If you are in Zagreb, you may like to check out the first silent café, where deaf waiters are employed and customers place their orders by tablet. Silent Caffe opened last week on Ulica Knez Mislav 7 in the Croatian capital, and it is funded by the City of Zagreb. It is staffed by three deaf waiters, who were employed with the help of the Croatian Employment Service.
After arriving at the café, customers place their via a tablet on the table, which sends a message to the waiter’s computer. The waiter then prepares the order and delivers it to the table and customers can also request the bill through the tablet. Visitors to the café also have the opportunity to learn basic Croatian sign language to help make ordering easier, thanks to a video shown in the cafe.
The aim of the project is to bridge differences and break down prejudices around employing deaf people. It demonstrates that by using the latest technology solutions as tools, communication barriers with people who can hear can be overcome. In addition, customers frequenting the café can have the opportunity to learn about the obstacles encountered by deaf people in the workplace.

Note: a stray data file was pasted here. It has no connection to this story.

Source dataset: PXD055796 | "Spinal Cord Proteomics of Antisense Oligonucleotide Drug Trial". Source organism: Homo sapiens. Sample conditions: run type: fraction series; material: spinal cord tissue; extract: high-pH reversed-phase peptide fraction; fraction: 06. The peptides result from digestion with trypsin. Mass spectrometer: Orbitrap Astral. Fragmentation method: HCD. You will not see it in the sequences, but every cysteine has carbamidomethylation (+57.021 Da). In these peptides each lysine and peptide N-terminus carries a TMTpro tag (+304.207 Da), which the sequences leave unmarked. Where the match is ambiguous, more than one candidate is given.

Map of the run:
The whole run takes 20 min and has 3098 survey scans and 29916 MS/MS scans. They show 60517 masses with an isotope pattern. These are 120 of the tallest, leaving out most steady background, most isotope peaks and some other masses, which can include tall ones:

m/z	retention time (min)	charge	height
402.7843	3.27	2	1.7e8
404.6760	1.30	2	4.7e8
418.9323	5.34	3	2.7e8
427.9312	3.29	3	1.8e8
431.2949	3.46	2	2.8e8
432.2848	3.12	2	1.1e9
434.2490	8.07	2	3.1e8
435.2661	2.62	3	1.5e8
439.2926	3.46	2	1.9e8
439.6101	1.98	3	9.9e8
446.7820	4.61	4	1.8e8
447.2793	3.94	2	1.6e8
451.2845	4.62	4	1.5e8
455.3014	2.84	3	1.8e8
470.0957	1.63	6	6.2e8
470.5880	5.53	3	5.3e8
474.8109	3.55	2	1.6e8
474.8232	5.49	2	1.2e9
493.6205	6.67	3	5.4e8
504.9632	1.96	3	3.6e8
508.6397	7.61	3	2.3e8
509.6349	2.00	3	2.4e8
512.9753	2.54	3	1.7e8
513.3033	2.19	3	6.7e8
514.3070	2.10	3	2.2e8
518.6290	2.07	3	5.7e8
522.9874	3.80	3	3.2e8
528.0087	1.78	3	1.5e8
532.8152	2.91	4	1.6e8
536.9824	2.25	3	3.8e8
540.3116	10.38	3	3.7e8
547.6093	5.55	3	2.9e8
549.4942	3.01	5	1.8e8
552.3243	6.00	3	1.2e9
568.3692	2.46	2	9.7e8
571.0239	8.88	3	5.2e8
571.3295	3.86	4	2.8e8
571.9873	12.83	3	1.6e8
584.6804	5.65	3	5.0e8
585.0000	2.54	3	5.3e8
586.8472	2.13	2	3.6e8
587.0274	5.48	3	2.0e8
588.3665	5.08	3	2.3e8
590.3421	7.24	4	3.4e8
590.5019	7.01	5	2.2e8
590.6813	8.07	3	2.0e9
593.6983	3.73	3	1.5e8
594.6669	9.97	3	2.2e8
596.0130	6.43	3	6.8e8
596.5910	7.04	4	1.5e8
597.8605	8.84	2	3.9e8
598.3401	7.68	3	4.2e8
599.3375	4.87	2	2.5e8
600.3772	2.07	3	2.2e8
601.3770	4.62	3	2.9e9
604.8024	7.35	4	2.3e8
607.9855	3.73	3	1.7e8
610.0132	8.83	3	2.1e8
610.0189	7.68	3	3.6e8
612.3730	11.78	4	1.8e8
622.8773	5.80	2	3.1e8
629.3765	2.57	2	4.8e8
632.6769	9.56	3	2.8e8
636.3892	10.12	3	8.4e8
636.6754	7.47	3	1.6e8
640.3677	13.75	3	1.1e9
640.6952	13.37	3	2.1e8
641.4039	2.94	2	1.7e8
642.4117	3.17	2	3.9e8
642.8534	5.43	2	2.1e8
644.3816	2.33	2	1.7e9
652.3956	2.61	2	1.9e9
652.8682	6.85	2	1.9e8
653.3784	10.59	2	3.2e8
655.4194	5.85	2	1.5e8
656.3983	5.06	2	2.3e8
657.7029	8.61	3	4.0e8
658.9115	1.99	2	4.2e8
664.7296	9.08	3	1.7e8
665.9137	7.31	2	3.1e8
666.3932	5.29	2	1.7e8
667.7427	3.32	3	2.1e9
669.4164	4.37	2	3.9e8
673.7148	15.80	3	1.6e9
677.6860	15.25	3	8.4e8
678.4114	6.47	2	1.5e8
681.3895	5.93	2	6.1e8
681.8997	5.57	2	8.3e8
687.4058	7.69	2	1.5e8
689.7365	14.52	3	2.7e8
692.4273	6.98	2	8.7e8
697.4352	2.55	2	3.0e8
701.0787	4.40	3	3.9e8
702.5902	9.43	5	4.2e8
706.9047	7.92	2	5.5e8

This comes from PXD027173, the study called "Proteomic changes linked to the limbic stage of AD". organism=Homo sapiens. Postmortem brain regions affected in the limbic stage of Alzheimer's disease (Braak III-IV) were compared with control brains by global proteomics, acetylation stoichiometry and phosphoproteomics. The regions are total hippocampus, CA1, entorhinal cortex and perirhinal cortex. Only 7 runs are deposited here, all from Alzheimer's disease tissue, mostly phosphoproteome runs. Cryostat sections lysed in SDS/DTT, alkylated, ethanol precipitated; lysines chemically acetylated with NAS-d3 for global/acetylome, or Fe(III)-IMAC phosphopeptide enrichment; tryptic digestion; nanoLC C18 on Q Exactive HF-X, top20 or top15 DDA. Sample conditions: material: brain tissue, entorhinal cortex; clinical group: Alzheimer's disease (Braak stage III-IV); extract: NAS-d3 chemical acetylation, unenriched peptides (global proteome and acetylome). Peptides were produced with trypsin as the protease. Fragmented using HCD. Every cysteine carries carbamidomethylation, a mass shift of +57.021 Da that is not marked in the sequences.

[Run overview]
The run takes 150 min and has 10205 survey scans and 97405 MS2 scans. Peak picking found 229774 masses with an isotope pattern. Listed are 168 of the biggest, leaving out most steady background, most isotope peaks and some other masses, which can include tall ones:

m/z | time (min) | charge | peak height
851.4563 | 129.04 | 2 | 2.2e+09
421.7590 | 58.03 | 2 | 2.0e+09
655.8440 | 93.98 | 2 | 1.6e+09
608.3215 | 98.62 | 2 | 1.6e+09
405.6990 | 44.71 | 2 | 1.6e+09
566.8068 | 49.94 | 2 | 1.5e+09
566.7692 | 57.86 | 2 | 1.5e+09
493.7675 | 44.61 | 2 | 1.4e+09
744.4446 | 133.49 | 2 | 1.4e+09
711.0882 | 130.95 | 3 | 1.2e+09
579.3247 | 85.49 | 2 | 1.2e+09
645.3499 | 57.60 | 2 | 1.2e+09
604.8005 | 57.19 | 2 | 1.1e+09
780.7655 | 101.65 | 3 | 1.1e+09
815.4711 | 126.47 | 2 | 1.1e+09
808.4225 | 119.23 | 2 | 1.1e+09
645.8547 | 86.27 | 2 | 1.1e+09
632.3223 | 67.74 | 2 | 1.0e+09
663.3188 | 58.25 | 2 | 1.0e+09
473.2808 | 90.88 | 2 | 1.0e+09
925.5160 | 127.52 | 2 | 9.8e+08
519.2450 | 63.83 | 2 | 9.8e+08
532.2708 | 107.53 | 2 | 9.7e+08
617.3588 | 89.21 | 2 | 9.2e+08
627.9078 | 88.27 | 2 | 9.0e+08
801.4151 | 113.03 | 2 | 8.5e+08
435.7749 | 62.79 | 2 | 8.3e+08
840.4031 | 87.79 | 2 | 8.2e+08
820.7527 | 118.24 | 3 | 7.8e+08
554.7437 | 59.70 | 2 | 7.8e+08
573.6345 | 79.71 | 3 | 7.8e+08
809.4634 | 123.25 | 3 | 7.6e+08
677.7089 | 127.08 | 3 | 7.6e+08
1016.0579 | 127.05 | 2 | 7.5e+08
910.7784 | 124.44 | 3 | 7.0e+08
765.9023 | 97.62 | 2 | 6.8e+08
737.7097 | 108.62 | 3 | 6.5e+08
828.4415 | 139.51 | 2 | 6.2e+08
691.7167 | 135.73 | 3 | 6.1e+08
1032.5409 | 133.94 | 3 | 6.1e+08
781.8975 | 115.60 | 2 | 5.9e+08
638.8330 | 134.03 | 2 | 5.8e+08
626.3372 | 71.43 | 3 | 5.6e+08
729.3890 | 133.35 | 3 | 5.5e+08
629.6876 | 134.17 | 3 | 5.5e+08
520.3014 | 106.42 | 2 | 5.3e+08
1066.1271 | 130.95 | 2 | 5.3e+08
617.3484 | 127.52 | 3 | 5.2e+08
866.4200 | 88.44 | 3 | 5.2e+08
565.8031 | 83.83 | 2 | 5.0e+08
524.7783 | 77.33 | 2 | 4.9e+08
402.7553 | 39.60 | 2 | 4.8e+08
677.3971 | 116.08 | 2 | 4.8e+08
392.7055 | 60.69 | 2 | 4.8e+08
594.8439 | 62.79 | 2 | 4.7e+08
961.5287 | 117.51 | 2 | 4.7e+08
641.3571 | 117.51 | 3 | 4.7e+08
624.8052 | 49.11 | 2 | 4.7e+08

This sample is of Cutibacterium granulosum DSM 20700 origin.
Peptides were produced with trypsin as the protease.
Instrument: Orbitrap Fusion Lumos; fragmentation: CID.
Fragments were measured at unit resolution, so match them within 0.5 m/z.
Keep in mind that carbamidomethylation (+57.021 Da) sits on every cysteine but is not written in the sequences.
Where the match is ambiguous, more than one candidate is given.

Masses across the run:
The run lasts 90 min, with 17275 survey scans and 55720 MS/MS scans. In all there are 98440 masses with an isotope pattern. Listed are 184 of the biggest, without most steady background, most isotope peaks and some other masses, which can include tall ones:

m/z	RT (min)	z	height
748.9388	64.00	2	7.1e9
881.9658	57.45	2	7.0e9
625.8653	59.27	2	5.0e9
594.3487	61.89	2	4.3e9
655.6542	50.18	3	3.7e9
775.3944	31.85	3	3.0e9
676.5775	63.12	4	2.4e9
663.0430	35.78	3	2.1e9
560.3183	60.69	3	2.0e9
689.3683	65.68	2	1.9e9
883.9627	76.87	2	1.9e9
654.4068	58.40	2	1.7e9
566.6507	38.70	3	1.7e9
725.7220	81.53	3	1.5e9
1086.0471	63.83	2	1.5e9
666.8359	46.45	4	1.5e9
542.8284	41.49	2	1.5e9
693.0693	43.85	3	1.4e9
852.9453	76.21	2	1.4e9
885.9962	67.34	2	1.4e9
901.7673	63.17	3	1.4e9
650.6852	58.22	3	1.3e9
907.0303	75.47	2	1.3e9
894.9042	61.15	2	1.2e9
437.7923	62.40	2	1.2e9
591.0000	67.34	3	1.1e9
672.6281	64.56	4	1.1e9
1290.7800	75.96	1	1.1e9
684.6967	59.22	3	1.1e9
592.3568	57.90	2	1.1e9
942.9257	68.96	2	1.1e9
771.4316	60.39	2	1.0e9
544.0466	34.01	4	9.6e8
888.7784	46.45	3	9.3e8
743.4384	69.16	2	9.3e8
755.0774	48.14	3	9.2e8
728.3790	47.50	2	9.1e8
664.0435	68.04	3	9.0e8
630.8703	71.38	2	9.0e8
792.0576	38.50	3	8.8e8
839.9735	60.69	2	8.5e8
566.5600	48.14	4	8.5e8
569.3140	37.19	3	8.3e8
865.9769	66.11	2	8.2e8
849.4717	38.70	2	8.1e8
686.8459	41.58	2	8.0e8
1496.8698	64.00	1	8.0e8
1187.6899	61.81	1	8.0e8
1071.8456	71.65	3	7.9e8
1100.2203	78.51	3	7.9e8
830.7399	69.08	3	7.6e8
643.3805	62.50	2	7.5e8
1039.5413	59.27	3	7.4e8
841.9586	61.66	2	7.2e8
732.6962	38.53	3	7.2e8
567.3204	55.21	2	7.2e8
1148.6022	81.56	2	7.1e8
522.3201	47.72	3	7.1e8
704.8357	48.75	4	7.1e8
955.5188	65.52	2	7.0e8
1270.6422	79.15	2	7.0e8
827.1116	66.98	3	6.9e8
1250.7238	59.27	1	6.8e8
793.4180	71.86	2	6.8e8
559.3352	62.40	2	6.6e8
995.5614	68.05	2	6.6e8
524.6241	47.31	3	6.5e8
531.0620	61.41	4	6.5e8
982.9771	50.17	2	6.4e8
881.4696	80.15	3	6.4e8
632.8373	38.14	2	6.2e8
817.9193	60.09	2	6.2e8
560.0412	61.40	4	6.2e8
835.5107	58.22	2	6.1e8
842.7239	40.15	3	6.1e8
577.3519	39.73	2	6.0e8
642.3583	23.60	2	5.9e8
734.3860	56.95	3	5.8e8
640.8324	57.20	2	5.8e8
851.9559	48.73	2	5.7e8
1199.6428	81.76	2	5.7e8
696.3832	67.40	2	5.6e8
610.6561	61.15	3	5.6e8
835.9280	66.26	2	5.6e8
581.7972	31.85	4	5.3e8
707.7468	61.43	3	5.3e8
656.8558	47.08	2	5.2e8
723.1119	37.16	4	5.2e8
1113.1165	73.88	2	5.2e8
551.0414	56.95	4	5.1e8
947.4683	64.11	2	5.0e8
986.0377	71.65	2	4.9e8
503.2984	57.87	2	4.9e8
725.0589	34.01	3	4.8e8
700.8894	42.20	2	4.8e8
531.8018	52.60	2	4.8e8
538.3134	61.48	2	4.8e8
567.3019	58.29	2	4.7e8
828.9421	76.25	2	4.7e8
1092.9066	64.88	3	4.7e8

All the profits earned by the café will be invested in new products and services that the city plans to develop. These will help to address poor integration into the labour market of deaf people, which results in the loss of hope and faith in a secure future. The café is already a hit and it overcomes any perception that deaf people might have a problem achieving the communication levels needed to run a café bar.
Follow Silent Caffe on Facebook here.